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Where is the Juno Spacecraft right now?

The app above shows the trajectory of the Juno Spacecraft and where it is right now. You can also wind the animation backwards in time to watch its launch and its flyby of the Earth before entering Jupiter Orbit in 2016, and crashing into Jupiter at the end of its mission in 2018.

Currently the data provided by NASA reaches to the end of March 2017. When this data set is extended to the endo fo the mission, the data in the our app waill also be updated.

Juno is now in orbit about Jupiter taking about 53 days to complete each orbit. It was originally intended that a rocket burn would be performed in October 2016 to bring the spacecraft into a tighter 14 day orbit. However the team have decided to remain in the less risky 53 day orbit until the end of the mission. This decision was taken after the spacecraft entered safe-mode during a close fly-by in early October, 2016. Analysis showed that two helium check valves operated much slower than expected leading to worries that the main engine may not operate as expected when commanded. Article

Jupiter's South Pole - taken by Juno

Jupiters South pole as seen from Juno

NASA's Juno spacecraft soared directly over Jupiter's south pole when JunoCam acquired this image on Feb. 2, 2017, from an altitude of about 62,800 miles (101,000 kilometers) above the cloud tops. This image was processed by citizen scientist John Landino. This enhanced color version highlights the bright high clouds and numerous meandering oval storms. Credits: NASA/JPL-Caltech/SwRI/MSSS/John Landino

Jupiter Up Close

NASA's Juno spacecraft skimmed the upper wisps of Jupiter's atmosphere when JunoCam snapped this image on Feb. 2 at 5:13 a.m. PT (8:13 a.m. ET), from an altitude of about 9,000 miles (14,500 kilometers) above the giant planet's swirling cloudtops. Credits: NASA/JPL-Caltech/SwRI/MSSS/Roman Tkachenko

Juno Spacecraft (Artists Impression)

Juno Flight Path

Juno was launched on the 5th of August, 2011, and entered into orbit about Jupiter on July 4th 2016 and will study the planet until February 2018 when it will de-orbit and crash into Jupiter.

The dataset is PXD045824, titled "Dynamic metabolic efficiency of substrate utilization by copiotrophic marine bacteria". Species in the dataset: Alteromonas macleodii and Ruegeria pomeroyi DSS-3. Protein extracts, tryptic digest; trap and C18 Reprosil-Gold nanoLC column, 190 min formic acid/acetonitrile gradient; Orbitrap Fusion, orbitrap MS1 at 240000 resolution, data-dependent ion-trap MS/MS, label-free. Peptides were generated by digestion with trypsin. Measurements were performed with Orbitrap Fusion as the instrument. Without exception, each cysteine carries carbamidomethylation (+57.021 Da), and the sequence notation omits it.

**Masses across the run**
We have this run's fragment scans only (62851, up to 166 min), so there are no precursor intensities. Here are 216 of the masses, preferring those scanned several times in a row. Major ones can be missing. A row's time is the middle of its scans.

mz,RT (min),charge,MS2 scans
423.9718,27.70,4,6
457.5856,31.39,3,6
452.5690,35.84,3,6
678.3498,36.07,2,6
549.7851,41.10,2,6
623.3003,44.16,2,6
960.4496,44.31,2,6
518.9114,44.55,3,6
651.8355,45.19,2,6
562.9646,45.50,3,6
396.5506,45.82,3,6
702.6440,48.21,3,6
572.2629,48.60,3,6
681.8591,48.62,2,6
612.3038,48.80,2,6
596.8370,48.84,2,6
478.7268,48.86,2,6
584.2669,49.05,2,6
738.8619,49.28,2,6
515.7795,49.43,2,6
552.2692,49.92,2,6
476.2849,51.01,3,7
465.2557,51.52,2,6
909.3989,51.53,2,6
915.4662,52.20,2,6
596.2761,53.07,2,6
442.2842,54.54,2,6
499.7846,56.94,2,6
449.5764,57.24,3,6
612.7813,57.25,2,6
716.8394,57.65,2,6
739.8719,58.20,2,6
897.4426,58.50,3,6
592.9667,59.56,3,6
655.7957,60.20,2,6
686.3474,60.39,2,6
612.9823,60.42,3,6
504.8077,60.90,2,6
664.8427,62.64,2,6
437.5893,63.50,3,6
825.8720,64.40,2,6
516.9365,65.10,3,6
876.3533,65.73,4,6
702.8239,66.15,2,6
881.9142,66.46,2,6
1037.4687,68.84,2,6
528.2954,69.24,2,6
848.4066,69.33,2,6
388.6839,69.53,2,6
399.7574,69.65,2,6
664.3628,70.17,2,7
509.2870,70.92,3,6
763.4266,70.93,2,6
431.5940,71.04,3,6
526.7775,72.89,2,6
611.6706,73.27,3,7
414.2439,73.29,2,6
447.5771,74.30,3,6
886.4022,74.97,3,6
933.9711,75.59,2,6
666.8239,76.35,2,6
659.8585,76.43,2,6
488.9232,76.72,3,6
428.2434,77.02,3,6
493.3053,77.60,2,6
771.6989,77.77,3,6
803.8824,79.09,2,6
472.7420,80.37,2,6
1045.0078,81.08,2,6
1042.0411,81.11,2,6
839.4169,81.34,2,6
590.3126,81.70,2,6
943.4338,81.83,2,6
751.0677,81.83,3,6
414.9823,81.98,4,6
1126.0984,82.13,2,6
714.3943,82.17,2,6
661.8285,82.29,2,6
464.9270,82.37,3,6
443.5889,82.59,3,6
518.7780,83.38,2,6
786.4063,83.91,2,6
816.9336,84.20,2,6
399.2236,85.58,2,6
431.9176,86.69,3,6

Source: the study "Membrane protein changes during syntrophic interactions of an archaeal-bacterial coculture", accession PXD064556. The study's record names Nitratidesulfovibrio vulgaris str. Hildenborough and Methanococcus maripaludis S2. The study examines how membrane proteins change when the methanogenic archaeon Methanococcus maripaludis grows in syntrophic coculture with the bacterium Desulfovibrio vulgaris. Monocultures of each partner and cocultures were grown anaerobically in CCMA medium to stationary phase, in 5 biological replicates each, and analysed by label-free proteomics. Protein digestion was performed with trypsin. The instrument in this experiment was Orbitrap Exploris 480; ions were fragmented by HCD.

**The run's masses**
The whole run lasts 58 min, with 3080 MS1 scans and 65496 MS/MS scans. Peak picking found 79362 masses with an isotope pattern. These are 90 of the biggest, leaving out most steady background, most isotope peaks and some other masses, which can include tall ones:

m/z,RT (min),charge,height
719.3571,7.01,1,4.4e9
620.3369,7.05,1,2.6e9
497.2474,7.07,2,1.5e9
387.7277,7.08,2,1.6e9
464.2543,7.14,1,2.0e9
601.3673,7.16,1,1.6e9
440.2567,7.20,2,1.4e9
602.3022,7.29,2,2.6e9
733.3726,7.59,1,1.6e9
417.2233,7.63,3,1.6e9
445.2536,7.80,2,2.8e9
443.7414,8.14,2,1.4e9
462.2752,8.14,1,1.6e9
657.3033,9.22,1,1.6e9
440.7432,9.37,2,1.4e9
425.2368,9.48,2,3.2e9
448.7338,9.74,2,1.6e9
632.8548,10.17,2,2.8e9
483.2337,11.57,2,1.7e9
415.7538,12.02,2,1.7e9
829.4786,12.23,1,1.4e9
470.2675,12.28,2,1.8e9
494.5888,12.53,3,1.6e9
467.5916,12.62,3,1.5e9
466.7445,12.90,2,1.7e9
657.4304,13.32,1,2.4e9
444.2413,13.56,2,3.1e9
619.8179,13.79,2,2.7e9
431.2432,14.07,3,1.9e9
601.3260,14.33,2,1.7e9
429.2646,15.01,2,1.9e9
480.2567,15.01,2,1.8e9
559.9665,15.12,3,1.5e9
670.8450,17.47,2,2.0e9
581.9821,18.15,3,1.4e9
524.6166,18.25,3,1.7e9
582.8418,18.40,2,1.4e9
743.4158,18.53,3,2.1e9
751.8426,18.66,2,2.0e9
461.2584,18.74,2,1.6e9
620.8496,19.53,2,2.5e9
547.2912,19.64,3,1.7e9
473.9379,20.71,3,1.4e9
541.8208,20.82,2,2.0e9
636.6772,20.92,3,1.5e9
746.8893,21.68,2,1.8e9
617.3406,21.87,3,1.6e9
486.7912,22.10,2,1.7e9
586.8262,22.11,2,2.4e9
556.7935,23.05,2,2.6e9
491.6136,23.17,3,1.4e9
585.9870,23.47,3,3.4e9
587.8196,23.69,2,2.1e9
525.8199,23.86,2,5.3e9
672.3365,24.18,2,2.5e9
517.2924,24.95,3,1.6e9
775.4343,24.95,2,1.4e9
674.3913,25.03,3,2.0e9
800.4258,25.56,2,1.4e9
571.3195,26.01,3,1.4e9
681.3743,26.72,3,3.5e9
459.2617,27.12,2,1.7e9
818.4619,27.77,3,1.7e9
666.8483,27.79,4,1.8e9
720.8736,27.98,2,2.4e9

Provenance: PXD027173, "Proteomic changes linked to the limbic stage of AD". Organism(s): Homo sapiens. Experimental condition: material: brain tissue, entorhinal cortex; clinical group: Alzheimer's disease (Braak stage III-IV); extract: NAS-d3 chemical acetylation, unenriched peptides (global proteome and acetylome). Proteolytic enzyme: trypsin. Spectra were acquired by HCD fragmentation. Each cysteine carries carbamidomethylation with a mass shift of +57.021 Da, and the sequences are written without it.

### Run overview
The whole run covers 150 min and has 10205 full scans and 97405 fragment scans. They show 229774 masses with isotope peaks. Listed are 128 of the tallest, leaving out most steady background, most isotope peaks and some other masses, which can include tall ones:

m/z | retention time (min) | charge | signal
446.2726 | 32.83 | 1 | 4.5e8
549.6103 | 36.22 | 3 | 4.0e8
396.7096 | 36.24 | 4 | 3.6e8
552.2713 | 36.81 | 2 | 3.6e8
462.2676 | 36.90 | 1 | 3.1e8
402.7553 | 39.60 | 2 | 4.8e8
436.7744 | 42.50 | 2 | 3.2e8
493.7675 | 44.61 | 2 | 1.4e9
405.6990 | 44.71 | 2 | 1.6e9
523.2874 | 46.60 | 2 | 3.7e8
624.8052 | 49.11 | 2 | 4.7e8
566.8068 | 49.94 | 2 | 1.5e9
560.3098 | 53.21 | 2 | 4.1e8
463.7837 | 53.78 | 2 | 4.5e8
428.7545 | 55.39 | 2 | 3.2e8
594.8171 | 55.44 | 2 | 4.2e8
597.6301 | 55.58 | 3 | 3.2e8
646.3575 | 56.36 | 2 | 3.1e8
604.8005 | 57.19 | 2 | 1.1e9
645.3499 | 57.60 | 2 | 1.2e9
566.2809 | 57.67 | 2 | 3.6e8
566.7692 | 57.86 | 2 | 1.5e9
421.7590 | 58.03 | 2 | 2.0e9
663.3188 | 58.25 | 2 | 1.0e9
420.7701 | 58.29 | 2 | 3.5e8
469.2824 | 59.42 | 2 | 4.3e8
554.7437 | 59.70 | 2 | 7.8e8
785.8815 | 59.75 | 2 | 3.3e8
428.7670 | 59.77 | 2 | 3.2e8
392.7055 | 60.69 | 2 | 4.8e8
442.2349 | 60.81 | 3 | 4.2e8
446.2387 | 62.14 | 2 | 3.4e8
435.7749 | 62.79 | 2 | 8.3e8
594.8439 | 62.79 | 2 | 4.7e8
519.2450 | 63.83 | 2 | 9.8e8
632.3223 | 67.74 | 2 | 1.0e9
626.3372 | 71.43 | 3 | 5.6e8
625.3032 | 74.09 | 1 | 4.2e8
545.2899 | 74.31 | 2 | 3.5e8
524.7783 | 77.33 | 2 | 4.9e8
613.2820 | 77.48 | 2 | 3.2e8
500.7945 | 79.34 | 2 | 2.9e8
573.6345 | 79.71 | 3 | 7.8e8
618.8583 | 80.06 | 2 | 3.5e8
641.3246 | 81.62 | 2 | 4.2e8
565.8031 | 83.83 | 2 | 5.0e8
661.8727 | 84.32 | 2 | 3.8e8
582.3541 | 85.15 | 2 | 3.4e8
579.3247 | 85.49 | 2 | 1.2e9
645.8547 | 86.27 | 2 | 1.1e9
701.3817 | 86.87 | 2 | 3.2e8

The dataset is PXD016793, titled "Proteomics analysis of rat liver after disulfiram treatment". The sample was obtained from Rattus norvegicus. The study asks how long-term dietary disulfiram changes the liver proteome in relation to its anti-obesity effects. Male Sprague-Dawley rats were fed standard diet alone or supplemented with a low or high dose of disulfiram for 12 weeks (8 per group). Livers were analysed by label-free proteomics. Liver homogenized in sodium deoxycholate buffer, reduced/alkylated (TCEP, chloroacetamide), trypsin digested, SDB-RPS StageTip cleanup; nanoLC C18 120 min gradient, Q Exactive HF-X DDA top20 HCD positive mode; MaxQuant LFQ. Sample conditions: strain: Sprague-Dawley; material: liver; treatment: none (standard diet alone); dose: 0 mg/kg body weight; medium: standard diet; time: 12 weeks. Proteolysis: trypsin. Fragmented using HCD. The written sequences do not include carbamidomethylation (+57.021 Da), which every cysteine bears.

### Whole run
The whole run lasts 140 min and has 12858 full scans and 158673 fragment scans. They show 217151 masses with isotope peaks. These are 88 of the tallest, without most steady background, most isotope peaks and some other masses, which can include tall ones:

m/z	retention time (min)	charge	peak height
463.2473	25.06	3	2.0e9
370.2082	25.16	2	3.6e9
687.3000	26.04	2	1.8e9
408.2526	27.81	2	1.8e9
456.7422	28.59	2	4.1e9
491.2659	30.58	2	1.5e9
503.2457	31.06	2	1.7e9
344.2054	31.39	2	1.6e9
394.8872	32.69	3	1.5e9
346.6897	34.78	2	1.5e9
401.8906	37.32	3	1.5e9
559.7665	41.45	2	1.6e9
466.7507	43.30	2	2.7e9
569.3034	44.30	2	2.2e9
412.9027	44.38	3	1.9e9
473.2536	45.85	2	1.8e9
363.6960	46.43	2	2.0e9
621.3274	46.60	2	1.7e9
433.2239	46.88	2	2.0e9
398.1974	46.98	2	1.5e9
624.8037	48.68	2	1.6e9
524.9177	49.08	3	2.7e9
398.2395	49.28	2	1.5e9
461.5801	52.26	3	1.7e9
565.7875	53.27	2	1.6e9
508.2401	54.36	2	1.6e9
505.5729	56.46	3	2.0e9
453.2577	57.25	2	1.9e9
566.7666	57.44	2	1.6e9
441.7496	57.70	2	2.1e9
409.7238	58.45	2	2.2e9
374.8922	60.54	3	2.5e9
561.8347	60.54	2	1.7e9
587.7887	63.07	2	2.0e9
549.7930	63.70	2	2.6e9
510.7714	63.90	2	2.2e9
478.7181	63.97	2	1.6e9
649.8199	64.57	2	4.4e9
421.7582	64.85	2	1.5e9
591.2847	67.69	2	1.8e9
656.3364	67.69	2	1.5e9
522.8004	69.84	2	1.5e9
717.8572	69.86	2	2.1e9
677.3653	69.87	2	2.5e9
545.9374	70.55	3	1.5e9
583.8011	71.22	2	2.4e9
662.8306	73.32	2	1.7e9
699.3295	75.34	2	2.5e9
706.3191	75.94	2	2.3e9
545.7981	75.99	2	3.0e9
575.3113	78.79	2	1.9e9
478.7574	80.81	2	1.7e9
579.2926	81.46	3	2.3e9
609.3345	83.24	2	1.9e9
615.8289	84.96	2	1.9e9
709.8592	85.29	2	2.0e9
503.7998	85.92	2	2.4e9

Juno's mission is intended to improve our understanding of the solar system's beginnings by revealing the origin and evolution of Jupiter. Specifically, Juno will…

What's so special about Juno?

Juno is only the second proble to orbit Jupiter (Galileo being the first) and gets in much closer to Jupiter. Its 14 day polar orbit is highly elliptical with the probe passing very close to the planet at its nearest approach, and skimming only 4300km above the planets cloud surface. This means that it passes through Jupiter’s intense magnetosphere which has radiation levels that would fry most electronics (or people if they could get there) very quickly. Juno's sensitive electronics are armoured within 1 cm thick titanium walls which will help to reduce the radiation significantly.

It only has to endure the radiation at closest approach (some 2-3 hours at a go) but will spend most of its orbit further out in a more benign environment. However some of its sensors are not expected to last the entire 37 orbit mission.

Juno Timeline

The major features of Juno's flightpath are listed here:

Manoeuvre Date
Earth, Launch 5 August 2011
Earth, Flyby speed boost October 2013
Jupiter, Orbit Insertion 4 July 2016
37 Orbits of Jupiter
De-orbit into Jupiter February 2018

More Information:

Juno Mission
Juno Wikipedia